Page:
Liberated metal ions are variously trapped by a wide range of reactive soil constituents that is organic matter, iron, manganese oxides, hydroxides, silicates, phosphates, carbonates. A fraction of these metals can thereafter be remobilized, either in dissolved or colloidal form before migrating downward. Mobilization is defined here, as the potential capacity of metals to be transferred from the solid phase into the soil solution. It depends on the various links between metals and reactive sites of solid phase surfaces. (McGrath, 1996; Gleyzes et al., 2002; Krishnamurti et al., 2002; Chaignon et al., 2003; Feng et al., 2005;). Metals readily extracted, were called „„labile‟‟ by (Fangueiro et al., 2005), and more slowly extracted metals, called „„less labile‟‟, which might be reasonably attributed to potentially „„mobile‟‟ and/ or „„bioavailable‟‟ metal fractions (Bermond et al., 2005). Degryse et al., (2006) showed that the proportion of labile metals was well-correlated with metal uptake in plants.
Chelating agents are most effective extractants, which can be introduced in the soil washing to enhance heavy metal extraction from contaminated soils. The advantages of chelating agent include high efficiency of metal extraction, high thermodynamic stabilities of the metal complexes, and low absorption of the chelating agents to a catalyst (Jerome et al., 2007). In addition, the chelating agents cause only minor impact on the physical and chemical properties of the solid matrix as compared to acids (Lee and Marshall, 2002).
PROJECT TOPIC ON REMOVAL OF SOME HEAVY METALS FROM CONTAMINATED SOILS USING TWO COMPLEXING AGENTS
1.1 Statement of Research Problem
Metal contaminated soils are a serious environmental problem with implications for human health. The presence of metals in the soil has two main origins: the alteration of the bedrock and human activities, the latter being the major cause of high level of metals in the soil. The risks are related to the mobility and bioavailability of the metals and consequently to their speciation in soil. Chelating agents have been widely investigated as efficient extracting agent to enhance the performance of soil washing (Peters, 1999).
Naidu and Harter (1998) stated that metals extracted by a mixture of organic acids are well-correlated with the mobile metal fraction in the soil solution. Low molecular weight organic acids, naturally exuded by plant roots or produced by microbial activity (Fox and Comerford, 1990), have been hypothesized to influence nutrient mobilization (Van Hees et al., 2002) or translocation of metals in soil profiles (Van Hees and Lundstrom, 2000; Li et al., 2006). Ethylene diaminetetraacetic acid (EDTA) is a well-known strong chelating agent and has been widely used in agronomy for estimating the total extractable metal pool (Alvarez et al., 2006; Manouchehri et al., 2006).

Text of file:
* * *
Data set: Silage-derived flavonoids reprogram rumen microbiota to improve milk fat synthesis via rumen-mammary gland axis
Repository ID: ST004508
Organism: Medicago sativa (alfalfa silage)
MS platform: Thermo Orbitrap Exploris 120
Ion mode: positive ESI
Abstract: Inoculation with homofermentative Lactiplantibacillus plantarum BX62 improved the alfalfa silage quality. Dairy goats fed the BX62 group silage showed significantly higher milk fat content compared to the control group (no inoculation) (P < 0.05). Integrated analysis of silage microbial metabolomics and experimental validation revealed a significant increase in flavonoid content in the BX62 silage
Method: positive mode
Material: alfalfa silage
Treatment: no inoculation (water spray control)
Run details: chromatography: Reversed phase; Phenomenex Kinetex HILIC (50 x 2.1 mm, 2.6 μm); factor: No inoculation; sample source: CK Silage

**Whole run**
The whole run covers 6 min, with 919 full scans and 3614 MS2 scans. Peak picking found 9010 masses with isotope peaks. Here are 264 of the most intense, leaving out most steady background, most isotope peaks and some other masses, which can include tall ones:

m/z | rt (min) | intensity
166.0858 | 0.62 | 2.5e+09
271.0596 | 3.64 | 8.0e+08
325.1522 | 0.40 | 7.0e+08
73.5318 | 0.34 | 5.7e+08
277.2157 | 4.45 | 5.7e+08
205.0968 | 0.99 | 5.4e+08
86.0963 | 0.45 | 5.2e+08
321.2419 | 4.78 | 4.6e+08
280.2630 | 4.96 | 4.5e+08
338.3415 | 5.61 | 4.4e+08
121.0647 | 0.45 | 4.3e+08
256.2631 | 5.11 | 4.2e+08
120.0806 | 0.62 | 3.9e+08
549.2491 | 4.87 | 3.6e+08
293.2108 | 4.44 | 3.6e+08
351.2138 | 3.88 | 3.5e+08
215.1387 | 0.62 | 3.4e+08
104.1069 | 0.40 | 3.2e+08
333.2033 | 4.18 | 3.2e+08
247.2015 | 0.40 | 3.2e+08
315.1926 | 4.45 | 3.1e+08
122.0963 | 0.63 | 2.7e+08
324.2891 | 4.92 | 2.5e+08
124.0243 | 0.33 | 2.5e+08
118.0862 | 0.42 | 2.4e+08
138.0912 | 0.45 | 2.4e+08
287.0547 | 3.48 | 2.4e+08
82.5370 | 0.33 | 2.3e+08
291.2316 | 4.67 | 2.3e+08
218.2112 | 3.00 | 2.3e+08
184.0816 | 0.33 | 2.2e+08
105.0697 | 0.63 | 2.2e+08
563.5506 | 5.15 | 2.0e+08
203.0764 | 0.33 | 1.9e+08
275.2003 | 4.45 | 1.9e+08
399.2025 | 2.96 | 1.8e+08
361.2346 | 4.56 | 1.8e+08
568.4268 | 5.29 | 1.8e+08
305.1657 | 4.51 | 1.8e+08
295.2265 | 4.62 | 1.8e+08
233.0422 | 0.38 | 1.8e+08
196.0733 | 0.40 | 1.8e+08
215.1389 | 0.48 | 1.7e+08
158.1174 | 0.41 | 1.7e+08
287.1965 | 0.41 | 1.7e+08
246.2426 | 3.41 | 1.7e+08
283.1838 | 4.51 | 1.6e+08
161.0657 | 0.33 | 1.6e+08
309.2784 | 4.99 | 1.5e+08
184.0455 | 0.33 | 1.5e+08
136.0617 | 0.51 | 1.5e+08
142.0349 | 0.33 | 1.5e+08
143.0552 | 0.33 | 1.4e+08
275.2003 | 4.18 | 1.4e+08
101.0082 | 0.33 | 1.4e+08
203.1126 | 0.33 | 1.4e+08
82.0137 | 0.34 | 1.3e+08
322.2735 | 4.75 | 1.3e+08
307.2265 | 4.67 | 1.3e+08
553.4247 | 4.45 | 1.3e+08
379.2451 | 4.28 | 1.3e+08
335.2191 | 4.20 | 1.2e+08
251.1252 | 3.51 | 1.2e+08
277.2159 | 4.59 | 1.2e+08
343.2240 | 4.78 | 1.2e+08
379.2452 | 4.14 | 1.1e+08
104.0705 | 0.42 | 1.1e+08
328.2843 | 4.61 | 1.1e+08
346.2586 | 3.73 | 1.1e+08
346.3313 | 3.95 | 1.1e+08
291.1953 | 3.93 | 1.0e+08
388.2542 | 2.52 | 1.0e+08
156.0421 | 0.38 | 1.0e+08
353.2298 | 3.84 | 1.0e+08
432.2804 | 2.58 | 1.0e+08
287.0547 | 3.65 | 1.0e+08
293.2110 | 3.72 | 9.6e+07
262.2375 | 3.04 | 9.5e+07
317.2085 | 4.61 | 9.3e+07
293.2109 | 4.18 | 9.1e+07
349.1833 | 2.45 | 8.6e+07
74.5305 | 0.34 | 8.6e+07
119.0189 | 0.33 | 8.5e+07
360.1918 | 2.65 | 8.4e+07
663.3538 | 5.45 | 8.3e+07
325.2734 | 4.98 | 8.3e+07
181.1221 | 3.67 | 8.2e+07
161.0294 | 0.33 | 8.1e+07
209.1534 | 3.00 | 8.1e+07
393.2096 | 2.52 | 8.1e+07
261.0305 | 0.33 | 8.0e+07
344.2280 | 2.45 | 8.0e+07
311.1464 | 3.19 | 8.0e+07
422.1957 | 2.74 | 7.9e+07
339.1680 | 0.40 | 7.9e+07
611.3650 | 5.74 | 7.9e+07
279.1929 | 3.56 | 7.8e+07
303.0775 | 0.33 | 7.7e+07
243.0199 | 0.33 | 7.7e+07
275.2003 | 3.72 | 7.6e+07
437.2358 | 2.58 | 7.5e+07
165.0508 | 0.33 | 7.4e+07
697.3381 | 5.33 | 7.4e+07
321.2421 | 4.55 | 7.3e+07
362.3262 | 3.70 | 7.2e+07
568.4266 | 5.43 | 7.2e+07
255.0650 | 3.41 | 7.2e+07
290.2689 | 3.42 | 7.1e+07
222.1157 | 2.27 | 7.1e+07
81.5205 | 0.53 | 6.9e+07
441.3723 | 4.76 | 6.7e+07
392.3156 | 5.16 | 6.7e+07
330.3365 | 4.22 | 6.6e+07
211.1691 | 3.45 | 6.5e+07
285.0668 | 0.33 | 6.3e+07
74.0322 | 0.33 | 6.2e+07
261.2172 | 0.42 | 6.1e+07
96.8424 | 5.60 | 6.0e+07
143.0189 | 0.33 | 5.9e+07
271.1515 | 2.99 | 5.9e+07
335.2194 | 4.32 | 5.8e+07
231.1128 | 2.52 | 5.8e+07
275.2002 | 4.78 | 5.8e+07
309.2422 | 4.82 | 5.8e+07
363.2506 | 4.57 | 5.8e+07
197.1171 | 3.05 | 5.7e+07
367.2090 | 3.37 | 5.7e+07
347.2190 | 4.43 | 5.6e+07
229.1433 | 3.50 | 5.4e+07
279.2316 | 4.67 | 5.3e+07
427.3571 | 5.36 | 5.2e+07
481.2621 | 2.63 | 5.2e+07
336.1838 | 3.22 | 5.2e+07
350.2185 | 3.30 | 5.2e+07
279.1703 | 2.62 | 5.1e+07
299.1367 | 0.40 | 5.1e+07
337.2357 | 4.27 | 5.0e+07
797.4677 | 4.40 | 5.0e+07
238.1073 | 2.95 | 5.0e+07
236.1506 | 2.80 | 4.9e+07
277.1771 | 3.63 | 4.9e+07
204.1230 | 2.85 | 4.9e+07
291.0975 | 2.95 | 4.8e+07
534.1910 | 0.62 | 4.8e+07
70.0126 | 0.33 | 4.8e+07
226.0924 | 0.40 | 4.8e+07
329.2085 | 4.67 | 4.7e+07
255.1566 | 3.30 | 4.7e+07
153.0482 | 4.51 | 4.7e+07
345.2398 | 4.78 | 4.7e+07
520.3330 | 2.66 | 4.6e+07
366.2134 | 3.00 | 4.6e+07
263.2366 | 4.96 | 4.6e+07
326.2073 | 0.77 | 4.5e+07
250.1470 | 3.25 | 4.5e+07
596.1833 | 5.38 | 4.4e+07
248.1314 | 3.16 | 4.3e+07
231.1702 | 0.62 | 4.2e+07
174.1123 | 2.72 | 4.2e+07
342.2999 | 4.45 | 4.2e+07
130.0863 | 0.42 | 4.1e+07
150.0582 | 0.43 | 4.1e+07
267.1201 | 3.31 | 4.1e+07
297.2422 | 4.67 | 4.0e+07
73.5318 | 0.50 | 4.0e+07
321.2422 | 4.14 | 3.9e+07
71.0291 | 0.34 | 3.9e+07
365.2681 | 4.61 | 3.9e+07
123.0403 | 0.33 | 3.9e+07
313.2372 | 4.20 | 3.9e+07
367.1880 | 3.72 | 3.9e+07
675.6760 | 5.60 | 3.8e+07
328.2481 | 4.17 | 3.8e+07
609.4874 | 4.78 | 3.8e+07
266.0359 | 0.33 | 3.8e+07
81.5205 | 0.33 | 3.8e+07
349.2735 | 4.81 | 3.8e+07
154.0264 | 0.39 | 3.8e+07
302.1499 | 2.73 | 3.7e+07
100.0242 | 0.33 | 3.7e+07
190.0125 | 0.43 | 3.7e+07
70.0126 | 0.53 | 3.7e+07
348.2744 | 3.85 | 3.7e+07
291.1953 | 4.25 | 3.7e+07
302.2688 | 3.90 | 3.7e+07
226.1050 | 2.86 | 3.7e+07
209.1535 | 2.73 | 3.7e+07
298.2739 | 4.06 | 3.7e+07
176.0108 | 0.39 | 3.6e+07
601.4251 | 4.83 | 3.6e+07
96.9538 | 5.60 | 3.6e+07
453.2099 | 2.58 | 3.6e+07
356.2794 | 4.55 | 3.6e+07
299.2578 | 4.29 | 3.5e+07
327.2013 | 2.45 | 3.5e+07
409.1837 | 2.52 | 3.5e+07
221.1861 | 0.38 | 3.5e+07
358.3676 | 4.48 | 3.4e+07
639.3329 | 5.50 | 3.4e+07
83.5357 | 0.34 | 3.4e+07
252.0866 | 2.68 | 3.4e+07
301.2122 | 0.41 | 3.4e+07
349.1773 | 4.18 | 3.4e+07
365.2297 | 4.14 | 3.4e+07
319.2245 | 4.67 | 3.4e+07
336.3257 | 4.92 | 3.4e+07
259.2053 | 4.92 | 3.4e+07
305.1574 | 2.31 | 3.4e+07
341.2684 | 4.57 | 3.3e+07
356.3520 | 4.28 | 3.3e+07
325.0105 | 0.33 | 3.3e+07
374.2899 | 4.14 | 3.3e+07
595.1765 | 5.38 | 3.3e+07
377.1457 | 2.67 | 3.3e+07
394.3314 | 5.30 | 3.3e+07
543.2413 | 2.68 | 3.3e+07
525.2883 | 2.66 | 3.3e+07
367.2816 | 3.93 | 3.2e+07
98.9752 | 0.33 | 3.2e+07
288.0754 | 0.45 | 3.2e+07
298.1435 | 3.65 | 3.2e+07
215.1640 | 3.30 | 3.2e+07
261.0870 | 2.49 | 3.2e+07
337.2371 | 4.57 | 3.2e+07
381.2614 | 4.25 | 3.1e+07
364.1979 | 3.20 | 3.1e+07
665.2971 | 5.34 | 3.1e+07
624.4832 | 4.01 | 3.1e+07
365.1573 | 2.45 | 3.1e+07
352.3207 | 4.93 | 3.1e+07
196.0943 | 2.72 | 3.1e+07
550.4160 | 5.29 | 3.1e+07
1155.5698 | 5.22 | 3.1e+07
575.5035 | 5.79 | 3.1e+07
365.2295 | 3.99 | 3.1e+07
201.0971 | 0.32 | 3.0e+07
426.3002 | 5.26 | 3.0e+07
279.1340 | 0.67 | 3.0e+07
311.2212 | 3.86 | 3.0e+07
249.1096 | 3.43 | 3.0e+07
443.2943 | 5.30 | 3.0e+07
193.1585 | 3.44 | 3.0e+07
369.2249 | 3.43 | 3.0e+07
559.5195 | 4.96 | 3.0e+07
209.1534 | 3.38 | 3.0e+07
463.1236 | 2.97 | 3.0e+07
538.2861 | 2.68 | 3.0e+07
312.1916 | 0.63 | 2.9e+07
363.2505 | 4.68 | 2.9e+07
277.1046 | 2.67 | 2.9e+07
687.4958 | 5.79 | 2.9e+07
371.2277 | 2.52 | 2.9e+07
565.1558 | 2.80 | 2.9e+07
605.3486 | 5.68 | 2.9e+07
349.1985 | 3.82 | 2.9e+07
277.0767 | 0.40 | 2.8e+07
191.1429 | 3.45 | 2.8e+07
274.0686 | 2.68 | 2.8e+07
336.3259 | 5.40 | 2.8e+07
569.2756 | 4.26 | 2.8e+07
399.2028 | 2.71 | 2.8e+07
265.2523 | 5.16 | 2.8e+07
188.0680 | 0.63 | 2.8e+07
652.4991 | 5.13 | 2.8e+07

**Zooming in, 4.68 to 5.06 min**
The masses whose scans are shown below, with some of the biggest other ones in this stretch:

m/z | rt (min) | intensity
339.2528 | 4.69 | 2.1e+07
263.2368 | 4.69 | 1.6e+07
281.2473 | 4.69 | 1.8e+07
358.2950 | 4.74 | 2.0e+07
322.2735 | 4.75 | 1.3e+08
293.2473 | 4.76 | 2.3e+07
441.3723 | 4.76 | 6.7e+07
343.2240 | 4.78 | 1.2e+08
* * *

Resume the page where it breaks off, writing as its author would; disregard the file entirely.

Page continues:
1.2 Justification of Research
Soil washing process, amongst other remediation technology gives high removal efficiency for remediating sites contaminated with heavy metals and organics using suitable chelating agents, surfactant, acids alkalis and complexing agents because it can be applied to large contaminated areas due to its operational easiness and economic efficiency (US-EPA, 2001). Several types of extractants can be used to extract heavy metals and metalloids from contaminated soil for soil washing technology. The extractants can be acids, chelating agents, electrolytes, oxidizing agents and surfactants (Reddy and Chinthamreddy, 2000; and Sun et al., 2001), out of which acids and chelating agents are the most used extractive reagents for heavy metal decontamination. Acid washing leads to decreased soil productivity and adverse changes in the chemical and physical structures of soil due to mineral dissolution (Reed et al., 1996). Chelating agents are regarded as more attractive alternatives to acids because they can form strong metal-ligand complexes and are thus highly effective in remediating heavy metal contaminated soil (Kim and Ong, 1998 and Wei et al., 2011). EDTA continues to be explored extensively for soil remediation because of its ability to mobilize metal cations efficiently coupled with only a minor impact on the physical and chemical properties of the soil matrix (Lee and Marshall, 2003). However, of the use of dominant complexing agents (tiron and glutamic acid) could be employed as alternatives to EDTA in soil washing and for chelant-enhanced phytoremediation. The use of nontoxic and biodegradable biopolymer for wastewater and soil treatment is becoming increasingly recognized (No and Meyers, 2000).
1.3 Aim and Objectives
This study was aimed at determining the pollution level of the soils of some metal-work sites and estimating the percentage removal of different heavy metal (Cd, Cr, Ni, Pb and Zn) by washing the most polluted soil with complexing agents (tiron and glutamic acid).The specific objectives include:
- Determination of some physicochemical parameters of the contaminated soil, such as pH, carbonate content, particle size and cation exchange capacity.
- Determination of the concentrations of cadmium, chromium, nickel, lead and zinc in parent soil.
- Assessing the metal removal efficiency of the used chemical extractant through batch extraction using solutions of the two complexing agents at different contact times, pH, masses and concentrations.
- Applying factorial design of experiment to determine the optimum operational condition for the process.